The irony of this, British superstar Keira Knightley’s Broadway debut, is that – for much of the first half – it’s easy to forget she’s there. Largely silent, pale and as faded a presence as her nondescript smock, as the titular Thérèse Raquin she disappears into the background – crowded out by the other characters when they’re not bullying or ignoring her.
This is deliberate, of course. In this adaptation – specially commissioned by Roundabout Theatre from playwright Helen Edmundson – of French writer Émile Zola’s 1867 novel, the orphaned Thérèse is a coiled spring of repressed (and suppressed) emotions. Corseted by society and her overbearing aunt, she walks numbly into marriage with her spiteful, spoilt cousin, Camille.
But when Camille uproots his family to Paris, he introduces Thérèse to his dashing childhood friend, Laurent – and inadvertently unleashes a wave of desire in her that has fatal consequences. From here, director Evan Cabnet ditches his production’s initial dreamlike, impressionistic tone for a psycho-sexual handwringer of adultery, murder and guilt-inflamed madness.
This is a deeply weird play, swinging wildly between earnest social critique and something akin to The Turn of the Screw, complete with a ghostly voice and disembodied knocking. In keeping with Edmundson’s adaptation, which layers on angst with a trowel, it’s often overwrought. Cabnet never quite nails a consistent tone, which makes deciding when we’re actually supposed to be laughing tricky.
However, a pivotal scene which sees Thérèse and Laurent silently, menacingly circle a sleeping Camille on the banks of the Seine – daring each other on – is genuinely suspenseful. And Beowulf Boritt’s abstract set, with its paint-flecked, canvas-like backdrop and oppressive rooms, beautifully reflects Thérèse’s isolation and entrapment. The lapping of real, on-stage water and the flap of wings evokes her desire for escape.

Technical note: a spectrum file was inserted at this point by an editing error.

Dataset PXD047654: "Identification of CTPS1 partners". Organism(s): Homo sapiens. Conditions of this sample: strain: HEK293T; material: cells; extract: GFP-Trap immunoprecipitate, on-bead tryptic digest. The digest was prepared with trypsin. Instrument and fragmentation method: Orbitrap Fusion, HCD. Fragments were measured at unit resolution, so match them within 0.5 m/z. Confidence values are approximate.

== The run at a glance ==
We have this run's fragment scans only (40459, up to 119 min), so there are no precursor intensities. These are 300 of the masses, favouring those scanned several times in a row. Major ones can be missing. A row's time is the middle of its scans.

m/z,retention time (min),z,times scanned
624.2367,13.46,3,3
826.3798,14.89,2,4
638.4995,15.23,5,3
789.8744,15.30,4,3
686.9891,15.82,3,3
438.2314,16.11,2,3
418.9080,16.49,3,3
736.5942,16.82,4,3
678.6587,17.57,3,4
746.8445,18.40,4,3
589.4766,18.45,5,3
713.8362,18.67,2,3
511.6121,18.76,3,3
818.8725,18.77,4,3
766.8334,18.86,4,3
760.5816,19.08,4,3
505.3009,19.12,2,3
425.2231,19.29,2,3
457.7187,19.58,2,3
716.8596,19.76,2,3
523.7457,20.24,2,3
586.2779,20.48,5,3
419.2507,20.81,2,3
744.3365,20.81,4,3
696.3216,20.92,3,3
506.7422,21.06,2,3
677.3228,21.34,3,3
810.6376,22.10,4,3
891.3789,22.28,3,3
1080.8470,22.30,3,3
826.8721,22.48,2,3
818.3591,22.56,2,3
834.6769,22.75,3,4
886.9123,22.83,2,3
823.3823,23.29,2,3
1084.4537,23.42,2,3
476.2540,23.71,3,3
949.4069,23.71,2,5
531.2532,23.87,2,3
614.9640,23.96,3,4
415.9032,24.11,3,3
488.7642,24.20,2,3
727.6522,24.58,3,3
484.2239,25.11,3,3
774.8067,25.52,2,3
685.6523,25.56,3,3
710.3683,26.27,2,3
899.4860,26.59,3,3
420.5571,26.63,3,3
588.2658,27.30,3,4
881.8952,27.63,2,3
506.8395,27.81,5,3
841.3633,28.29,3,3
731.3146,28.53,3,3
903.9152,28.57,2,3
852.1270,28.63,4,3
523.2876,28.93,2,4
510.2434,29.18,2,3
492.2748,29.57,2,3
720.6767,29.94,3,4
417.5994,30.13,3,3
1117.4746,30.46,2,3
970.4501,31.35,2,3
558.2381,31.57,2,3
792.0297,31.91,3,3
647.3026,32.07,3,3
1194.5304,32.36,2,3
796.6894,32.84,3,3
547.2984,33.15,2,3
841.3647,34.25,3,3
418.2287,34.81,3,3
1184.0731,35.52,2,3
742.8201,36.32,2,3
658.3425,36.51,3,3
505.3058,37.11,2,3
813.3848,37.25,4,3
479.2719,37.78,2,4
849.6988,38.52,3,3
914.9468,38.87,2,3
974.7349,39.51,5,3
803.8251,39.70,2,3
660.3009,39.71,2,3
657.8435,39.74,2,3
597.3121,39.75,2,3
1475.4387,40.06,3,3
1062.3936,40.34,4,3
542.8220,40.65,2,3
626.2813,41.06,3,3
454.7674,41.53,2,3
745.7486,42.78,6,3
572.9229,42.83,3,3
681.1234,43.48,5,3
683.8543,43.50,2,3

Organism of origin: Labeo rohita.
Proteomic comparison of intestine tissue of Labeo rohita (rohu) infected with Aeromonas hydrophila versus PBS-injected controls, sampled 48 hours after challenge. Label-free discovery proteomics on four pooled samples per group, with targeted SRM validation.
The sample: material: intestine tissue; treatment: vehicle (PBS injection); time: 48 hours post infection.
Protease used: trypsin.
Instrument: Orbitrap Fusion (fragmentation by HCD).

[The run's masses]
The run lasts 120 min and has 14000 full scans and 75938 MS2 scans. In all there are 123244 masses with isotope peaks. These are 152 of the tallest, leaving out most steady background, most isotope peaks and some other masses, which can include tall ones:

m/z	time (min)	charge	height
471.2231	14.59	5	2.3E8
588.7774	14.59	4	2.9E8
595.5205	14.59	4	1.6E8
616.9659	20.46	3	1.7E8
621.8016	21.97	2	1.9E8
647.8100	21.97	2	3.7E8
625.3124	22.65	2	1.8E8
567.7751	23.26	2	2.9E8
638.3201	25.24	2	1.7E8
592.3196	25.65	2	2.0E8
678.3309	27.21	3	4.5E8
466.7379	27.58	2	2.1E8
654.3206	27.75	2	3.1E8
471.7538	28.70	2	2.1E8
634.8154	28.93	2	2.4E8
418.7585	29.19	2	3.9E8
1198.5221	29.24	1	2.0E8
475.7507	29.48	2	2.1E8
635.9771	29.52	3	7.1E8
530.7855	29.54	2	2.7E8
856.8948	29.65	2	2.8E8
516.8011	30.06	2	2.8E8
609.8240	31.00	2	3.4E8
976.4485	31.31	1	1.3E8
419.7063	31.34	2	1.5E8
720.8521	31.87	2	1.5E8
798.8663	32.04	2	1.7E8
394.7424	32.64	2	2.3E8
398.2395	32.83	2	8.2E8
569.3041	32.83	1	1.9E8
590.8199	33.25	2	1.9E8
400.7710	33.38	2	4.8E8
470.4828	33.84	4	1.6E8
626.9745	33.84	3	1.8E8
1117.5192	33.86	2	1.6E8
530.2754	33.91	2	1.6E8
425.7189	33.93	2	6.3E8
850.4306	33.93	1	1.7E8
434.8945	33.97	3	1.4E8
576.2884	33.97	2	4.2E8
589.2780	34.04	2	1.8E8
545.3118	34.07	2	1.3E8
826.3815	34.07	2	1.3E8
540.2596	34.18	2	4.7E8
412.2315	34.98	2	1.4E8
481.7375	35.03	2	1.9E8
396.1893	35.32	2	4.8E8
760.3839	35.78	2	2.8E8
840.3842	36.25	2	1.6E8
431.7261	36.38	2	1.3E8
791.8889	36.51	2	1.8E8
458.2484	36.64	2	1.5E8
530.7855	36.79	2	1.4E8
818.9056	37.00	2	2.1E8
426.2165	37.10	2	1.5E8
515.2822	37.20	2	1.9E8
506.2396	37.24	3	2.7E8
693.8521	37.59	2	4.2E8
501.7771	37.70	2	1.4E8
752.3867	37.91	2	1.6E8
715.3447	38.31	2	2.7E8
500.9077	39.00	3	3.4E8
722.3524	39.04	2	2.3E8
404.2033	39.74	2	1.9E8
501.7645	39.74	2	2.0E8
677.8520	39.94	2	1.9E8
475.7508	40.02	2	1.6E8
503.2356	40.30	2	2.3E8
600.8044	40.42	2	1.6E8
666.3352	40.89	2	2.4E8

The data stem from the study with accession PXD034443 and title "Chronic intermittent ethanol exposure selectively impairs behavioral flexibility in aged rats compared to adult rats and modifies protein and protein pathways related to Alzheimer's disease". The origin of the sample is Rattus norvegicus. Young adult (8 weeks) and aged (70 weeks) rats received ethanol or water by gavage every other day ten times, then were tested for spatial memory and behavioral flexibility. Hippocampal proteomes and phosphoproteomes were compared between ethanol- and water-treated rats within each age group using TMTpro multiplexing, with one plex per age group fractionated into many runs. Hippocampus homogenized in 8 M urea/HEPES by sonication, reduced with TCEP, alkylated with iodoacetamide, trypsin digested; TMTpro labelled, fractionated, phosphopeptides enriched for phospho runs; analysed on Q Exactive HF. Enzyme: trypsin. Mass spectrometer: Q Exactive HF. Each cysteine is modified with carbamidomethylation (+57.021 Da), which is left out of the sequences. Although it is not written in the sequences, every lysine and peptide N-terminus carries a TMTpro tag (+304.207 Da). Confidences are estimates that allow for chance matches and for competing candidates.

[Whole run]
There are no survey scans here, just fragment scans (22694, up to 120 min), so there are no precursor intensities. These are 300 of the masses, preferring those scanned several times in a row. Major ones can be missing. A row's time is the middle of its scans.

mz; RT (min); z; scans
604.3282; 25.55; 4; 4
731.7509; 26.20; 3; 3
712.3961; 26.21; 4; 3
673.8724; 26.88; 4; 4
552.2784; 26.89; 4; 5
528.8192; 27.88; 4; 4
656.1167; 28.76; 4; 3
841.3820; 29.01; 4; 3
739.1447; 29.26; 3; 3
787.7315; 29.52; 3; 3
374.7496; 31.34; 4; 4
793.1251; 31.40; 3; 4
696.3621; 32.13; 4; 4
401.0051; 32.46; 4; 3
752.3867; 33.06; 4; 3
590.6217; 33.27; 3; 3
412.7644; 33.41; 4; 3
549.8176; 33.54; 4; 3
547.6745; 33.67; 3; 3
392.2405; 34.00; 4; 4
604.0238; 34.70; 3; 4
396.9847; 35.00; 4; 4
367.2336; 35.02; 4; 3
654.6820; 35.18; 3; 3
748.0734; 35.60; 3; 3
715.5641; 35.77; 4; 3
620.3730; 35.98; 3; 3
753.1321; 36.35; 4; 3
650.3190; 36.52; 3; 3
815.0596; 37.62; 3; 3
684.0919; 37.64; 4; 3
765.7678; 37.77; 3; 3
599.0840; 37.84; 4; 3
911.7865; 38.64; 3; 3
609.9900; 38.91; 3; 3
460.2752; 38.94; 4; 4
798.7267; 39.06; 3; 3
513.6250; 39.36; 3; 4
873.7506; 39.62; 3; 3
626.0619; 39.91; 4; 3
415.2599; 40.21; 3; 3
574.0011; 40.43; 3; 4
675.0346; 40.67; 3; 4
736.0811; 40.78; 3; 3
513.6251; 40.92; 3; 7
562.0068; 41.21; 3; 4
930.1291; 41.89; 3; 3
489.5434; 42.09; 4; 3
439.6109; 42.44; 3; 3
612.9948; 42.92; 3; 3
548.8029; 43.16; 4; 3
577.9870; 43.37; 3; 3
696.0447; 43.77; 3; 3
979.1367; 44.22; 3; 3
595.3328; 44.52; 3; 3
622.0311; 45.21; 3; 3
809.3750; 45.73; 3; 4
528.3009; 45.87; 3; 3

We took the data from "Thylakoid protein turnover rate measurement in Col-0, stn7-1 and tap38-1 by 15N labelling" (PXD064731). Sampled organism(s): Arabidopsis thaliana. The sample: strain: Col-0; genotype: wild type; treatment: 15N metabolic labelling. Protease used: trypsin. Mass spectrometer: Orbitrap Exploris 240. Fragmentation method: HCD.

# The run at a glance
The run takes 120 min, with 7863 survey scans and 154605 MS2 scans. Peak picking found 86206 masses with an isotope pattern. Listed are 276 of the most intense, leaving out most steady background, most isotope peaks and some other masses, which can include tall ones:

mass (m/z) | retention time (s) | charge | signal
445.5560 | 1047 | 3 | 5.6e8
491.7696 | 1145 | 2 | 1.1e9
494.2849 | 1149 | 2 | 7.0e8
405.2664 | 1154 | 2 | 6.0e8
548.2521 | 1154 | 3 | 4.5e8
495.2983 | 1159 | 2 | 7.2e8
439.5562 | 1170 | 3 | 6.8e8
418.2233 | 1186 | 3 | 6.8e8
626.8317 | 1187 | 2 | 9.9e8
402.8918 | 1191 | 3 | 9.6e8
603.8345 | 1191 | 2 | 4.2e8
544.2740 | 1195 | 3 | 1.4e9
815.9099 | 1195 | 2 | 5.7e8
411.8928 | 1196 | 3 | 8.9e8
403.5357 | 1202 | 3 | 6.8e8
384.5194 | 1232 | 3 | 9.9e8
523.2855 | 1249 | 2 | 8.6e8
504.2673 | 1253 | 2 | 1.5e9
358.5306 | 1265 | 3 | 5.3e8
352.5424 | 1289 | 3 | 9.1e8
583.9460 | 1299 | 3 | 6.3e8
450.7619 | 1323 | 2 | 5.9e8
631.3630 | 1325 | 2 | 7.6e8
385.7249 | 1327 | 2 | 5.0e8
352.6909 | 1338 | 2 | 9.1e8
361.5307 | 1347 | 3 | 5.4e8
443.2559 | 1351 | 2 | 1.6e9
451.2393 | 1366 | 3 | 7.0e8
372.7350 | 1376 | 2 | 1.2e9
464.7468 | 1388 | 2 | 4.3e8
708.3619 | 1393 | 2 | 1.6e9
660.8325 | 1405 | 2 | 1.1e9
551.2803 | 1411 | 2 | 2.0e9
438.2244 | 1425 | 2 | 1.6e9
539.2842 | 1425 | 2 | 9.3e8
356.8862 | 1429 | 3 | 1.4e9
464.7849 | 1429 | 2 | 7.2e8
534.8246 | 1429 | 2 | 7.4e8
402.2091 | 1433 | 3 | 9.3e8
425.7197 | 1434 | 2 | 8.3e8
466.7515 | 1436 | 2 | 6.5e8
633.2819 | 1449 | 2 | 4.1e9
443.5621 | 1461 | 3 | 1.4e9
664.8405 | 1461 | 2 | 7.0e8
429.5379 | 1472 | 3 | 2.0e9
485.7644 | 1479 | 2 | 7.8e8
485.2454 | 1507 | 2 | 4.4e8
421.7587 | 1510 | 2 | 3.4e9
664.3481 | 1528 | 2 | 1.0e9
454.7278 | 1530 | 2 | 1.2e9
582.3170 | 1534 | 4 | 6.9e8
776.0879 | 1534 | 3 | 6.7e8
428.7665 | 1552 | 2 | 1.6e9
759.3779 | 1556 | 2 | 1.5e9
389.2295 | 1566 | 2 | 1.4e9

And Knightley? Well, while she’s playing a character whose arc consists largely of being differently miserable at different times, she does it with a committed, powerful intensity. Her eyes really sell Thérèse’s horror as the Paris set descends on the stage, stranding her as spectator and prisoner to her own life. And her first sexual encounter with Matt Ryan’s Laurent is ferociously, startlingly effective.
The rest of the cast (notably the superb Judith Light as Thérèse’s aunt) feel a little squandered; and any real humour largely dies along with Gabriel Ebert’s splendidly unpleasant Camille. But in spite of this, and a skittish first half that drags in places, this production (bolstered by Knightley) exerts a peculiar, feverish pull.